20 July 2005

[geography] The Address Nerd on "Zero-Hundred" Addresses in the Portland Grid

NB: To the people who are coming here by way of some LJs and some Dreamwidth accounts, thanks for stopping by. I only thought this would be an obsession of my mind (and I AM obsessed by Portland geography – search "Address Nerd" for more if you care) but as it sometimes find the questions I ask myself frequently provide answers which answer other people's questions down the road at unpredictable times. I love the precision of a well-ordered street grid, but … Viva La Chaos!

A person, posting anonymously in my first posting in this ramble, asked the bollowing question:

Ok - pop quiz
if an address in Portland starts with a zero, what does it mean?

as in: 0234 SW Bancroft St.

Do you know why it starts with a zero?
This, my friends, is known as a Very Good Question. People in Johns Landing are very familiar with this.

The address landscape of Portland, it will be recalled, are defined by two things on the essential level: Burnside Street and the Willamette River. Now, Burnside Street is a nice, straight (well, except in the West Hills, but we can look past that for the sake of this particular conversation), obedient baseline.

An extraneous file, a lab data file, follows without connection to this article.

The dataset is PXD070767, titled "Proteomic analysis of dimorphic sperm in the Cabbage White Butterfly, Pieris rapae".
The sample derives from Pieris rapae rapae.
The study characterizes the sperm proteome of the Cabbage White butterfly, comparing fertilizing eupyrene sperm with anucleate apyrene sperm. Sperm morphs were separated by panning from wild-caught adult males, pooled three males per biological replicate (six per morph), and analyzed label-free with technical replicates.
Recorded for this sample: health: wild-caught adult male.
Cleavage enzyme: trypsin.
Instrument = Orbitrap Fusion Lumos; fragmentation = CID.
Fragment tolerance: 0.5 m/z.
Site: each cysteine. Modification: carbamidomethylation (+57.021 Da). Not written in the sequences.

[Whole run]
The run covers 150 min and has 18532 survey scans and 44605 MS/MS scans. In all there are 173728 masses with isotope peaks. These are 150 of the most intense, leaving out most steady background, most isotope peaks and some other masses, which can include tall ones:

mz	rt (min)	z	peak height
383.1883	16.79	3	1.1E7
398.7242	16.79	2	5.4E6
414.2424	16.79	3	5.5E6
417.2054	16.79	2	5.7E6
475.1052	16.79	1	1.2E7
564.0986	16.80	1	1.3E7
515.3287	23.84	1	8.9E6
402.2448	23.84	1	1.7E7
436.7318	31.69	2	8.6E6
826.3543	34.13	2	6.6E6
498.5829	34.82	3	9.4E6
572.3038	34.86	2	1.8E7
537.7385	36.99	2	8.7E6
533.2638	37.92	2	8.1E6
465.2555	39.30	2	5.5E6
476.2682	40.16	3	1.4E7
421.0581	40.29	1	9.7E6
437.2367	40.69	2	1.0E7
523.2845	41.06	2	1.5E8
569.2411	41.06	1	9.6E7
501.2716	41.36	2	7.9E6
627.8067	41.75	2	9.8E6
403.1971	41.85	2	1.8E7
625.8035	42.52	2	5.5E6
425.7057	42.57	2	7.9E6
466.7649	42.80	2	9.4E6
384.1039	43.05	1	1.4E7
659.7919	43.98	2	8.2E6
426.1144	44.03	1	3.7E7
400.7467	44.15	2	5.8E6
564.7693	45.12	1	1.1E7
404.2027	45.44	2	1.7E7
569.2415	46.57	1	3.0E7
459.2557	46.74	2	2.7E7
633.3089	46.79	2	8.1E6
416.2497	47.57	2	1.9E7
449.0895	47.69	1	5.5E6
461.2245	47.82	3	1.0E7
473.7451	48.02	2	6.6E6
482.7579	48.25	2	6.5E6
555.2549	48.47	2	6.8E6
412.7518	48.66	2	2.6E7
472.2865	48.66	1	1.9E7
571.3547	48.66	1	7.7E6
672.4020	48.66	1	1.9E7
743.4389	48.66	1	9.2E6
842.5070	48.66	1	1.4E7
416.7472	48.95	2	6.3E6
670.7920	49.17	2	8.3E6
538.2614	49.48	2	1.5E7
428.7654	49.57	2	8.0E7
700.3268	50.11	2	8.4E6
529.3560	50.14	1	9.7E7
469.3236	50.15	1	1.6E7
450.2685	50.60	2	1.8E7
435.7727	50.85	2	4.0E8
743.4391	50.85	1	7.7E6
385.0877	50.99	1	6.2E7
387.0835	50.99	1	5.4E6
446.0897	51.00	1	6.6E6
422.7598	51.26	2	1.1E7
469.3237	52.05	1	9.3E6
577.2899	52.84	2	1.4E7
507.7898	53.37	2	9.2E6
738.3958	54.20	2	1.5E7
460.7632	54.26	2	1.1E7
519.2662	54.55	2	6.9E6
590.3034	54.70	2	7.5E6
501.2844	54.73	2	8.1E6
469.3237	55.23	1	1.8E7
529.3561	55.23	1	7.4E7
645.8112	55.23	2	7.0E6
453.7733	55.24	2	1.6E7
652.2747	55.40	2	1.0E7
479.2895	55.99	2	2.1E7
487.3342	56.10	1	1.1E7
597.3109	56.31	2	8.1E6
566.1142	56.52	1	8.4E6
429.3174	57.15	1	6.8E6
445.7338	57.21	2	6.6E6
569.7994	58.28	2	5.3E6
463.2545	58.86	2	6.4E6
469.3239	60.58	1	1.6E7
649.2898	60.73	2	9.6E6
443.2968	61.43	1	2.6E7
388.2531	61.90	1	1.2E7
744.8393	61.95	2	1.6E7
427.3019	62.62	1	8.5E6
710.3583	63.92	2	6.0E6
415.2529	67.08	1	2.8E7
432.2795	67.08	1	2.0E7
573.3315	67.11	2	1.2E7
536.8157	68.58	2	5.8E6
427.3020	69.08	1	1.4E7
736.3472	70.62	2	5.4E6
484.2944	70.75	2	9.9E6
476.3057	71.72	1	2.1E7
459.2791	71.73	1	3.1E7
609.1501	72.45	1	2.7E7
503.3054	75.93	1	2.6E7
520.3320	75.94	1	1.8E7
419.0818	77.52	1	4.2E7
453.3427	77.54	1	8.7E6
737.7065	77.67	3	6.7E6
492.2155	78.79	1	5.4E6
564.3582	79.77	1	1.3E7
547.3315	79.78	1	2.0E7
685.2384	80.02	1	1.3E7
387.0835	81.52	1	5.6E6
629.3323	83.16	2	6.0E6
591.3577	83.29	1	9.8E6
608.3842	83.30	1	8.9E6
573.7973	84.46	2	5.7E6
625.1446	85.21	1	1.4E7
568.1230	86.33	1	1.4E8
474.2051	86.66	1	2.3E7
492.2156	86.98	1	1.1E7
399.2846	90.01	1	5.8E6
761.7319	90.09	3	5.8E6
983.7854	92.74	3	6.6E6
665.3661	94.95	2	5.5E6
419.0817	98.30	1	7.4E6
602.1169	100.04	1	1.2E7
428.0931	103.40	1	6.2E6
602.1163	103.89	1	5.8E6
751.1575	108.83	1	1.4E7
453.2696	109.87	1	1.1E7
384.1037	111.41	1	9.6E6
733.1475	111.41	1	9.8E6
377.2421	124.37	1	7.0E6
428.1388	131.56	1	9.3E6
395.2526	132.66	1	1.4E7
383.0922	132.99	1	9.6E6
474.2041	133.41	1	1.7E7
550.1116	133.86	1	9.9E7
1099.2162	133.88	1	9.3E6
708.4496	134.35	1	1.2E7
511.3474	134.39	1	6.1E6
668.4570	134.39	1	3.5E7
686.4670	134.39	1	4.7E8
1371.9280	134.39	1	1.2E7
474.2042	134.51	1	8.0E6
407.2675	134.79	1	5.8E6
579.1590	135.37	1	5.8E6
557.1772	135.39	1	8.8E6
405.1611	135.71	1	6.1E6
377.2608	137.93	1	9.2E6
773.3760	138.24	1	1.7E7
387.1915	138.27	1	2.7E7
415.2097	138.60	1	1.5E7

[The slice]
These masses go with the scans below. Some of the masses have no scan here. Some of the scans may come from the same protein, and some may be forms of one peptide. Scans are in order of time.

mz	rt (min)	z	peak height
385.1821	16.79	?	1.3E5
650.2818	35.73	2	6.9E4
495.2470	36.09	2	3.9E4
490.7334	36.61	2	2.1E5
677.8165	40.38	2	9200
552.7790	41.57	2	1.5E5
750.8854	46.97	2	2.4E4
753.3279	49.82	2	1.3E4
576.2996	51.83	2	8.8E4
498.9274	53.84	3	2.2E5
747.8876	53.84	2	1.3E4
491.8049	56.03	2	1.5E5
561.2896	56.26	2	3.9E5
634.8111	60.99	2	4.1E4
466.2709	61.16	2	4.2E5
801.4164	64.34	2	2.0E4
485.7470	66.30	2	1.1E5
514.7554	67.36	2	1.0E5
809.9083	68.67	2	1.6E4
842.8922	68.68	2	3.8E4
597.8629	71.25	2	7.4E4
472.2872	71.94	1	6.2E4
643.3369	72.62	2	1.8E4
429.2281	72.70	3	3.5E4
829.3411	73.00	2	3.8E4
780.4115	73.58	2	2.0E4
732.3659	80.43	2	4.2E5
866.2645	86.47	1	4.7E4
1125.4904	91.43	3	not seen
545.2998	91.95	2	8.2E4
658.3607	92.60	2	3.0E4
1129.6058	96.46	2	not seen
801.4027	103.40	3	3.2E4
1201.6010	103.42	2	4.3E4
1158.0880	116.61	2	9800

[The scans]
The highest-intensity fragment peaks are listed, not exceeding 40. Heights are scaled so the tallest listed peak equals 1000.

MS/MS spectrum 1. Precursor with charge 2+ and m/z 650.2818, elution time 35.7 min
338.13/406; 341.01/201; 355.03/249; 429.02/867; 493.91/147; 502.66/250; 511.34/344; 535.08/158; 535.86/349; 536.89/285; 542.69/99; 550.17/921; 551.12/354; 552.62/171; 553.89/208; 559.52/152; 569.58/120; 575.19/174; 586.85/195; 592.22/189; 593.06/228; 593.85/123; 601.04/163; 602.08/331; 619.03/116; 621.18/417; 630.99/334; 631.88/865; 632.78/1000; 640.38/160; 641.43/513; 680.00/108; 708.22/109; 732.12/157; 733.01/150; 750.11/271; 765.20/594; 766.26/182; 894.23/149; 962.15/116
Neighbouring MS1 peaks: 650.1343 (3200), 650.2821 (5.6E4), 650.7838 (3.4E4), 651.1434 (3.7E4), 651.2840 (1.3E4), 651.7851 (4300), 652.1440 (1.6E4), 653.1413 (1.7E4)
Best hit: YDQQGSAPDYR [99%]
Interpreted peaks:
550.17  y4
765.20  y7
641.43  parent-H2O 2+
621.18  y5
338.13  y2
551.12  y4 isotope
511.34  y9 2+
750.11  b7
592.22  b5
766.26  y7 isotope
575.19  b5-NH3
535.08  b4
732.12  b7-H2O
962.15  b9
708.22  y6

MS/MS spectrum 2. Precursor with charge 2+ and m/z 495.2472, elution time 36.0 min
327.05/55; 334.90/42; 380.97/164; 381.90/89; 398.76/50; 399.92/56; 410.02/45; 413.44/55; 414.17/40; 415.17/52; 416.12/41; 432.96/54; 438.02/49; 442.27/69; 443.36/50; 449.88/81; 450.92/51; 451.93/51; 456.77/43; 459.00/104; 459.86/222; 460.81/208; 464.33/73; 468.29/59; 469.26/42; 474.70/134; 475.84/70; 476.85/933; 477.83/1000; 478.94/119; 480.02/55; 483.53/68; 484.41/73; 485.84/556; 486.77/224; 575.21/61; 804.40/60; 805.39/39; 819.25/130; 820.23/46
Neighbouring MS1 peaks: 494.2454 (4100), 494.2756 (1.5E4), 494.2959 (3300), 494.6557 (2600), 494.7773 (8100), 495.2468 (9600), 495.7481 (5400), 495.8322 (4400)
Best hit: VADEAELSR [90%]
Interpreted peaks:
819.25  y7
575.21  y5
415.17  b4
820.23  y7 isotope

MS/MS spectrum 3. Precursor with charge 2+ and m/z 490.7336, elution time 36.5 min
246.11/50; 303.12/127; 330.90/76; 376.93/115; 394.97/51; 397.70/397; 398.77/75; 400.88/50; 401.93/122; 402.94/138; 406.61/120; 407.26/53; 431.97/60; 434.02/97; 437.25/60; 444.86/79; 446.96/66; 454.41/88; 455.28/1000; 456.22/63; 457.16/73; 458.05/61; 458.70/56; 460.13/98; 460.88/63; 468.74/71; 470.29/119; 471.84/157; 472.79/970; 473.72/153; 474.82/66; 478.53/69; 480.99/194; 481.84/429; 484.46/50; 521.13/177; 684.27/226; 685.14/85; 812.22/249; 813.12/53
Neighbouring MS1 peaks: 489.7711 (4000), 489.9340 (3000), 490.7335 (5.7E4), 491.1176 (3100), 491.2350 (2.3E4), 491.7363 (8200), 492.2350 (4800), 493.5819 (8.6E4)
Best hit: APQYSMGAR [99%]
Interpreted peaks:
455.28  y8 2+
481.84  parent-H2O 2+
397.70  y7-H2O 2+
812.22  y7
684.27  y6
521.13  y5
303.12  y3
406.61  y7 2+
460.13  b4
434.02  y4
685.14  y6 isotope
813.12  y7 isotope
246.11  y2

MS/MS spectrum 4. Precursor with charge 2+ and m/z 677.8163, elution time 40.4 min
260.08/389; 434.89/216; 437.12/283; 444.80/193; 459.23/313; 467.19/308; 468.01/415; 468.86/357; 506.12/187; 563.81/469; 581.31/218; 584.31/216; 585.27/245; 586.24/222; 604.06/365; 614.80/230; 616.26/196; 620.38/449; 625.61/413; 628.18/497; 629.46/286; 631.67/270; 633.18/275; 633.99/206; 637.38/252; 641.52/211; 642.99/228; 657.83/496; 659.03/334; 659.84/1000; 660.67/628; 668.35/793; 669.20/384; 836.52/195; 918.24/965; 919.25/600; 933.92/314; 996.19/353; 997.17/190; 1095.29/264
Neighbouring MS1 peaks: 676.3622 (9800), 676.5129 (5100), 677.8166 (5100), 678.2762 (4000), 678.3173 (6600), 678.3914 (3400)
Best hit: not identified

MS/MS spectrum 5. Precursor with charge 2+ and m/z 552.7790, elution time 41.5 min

The river is much less so. As soon as is passes north off Burnside, the Willamette swings wide and to the west, but all the streets continue in cardinal directions, requiring the establishment of a baseline avenue (N Williams Ave) which defines an area prefixed N.

South of the downtown area we have the sam situation, only less so. The Willamette runs close to N-S, but only just so-as you go south of the Marquam and Ross Island Bridges, the river actually tends to the east ever so slightly.

The catch is that the address grid is based on a bunch of straight lines that, ideally, are surveyed to run very close to N-S. Addresses on Streets west of the river decline toward zero as one goes toward the river, and achieve zero at Front Avenue (or, Naito Parkway).

Now, go to your maps. Find Naito Parkway downtown. It's right along the river there (to state the obvious and well-known), and runs in the same slanted direction as the other downtown streets to. Just south of the Hawthorne Bridge (coincidentally at the line of the old Lovejoy/Pettygrove Donation Land Claim on which the original city was founded), Naito Parkway doglegs and begins to run very close to cardinal N-S.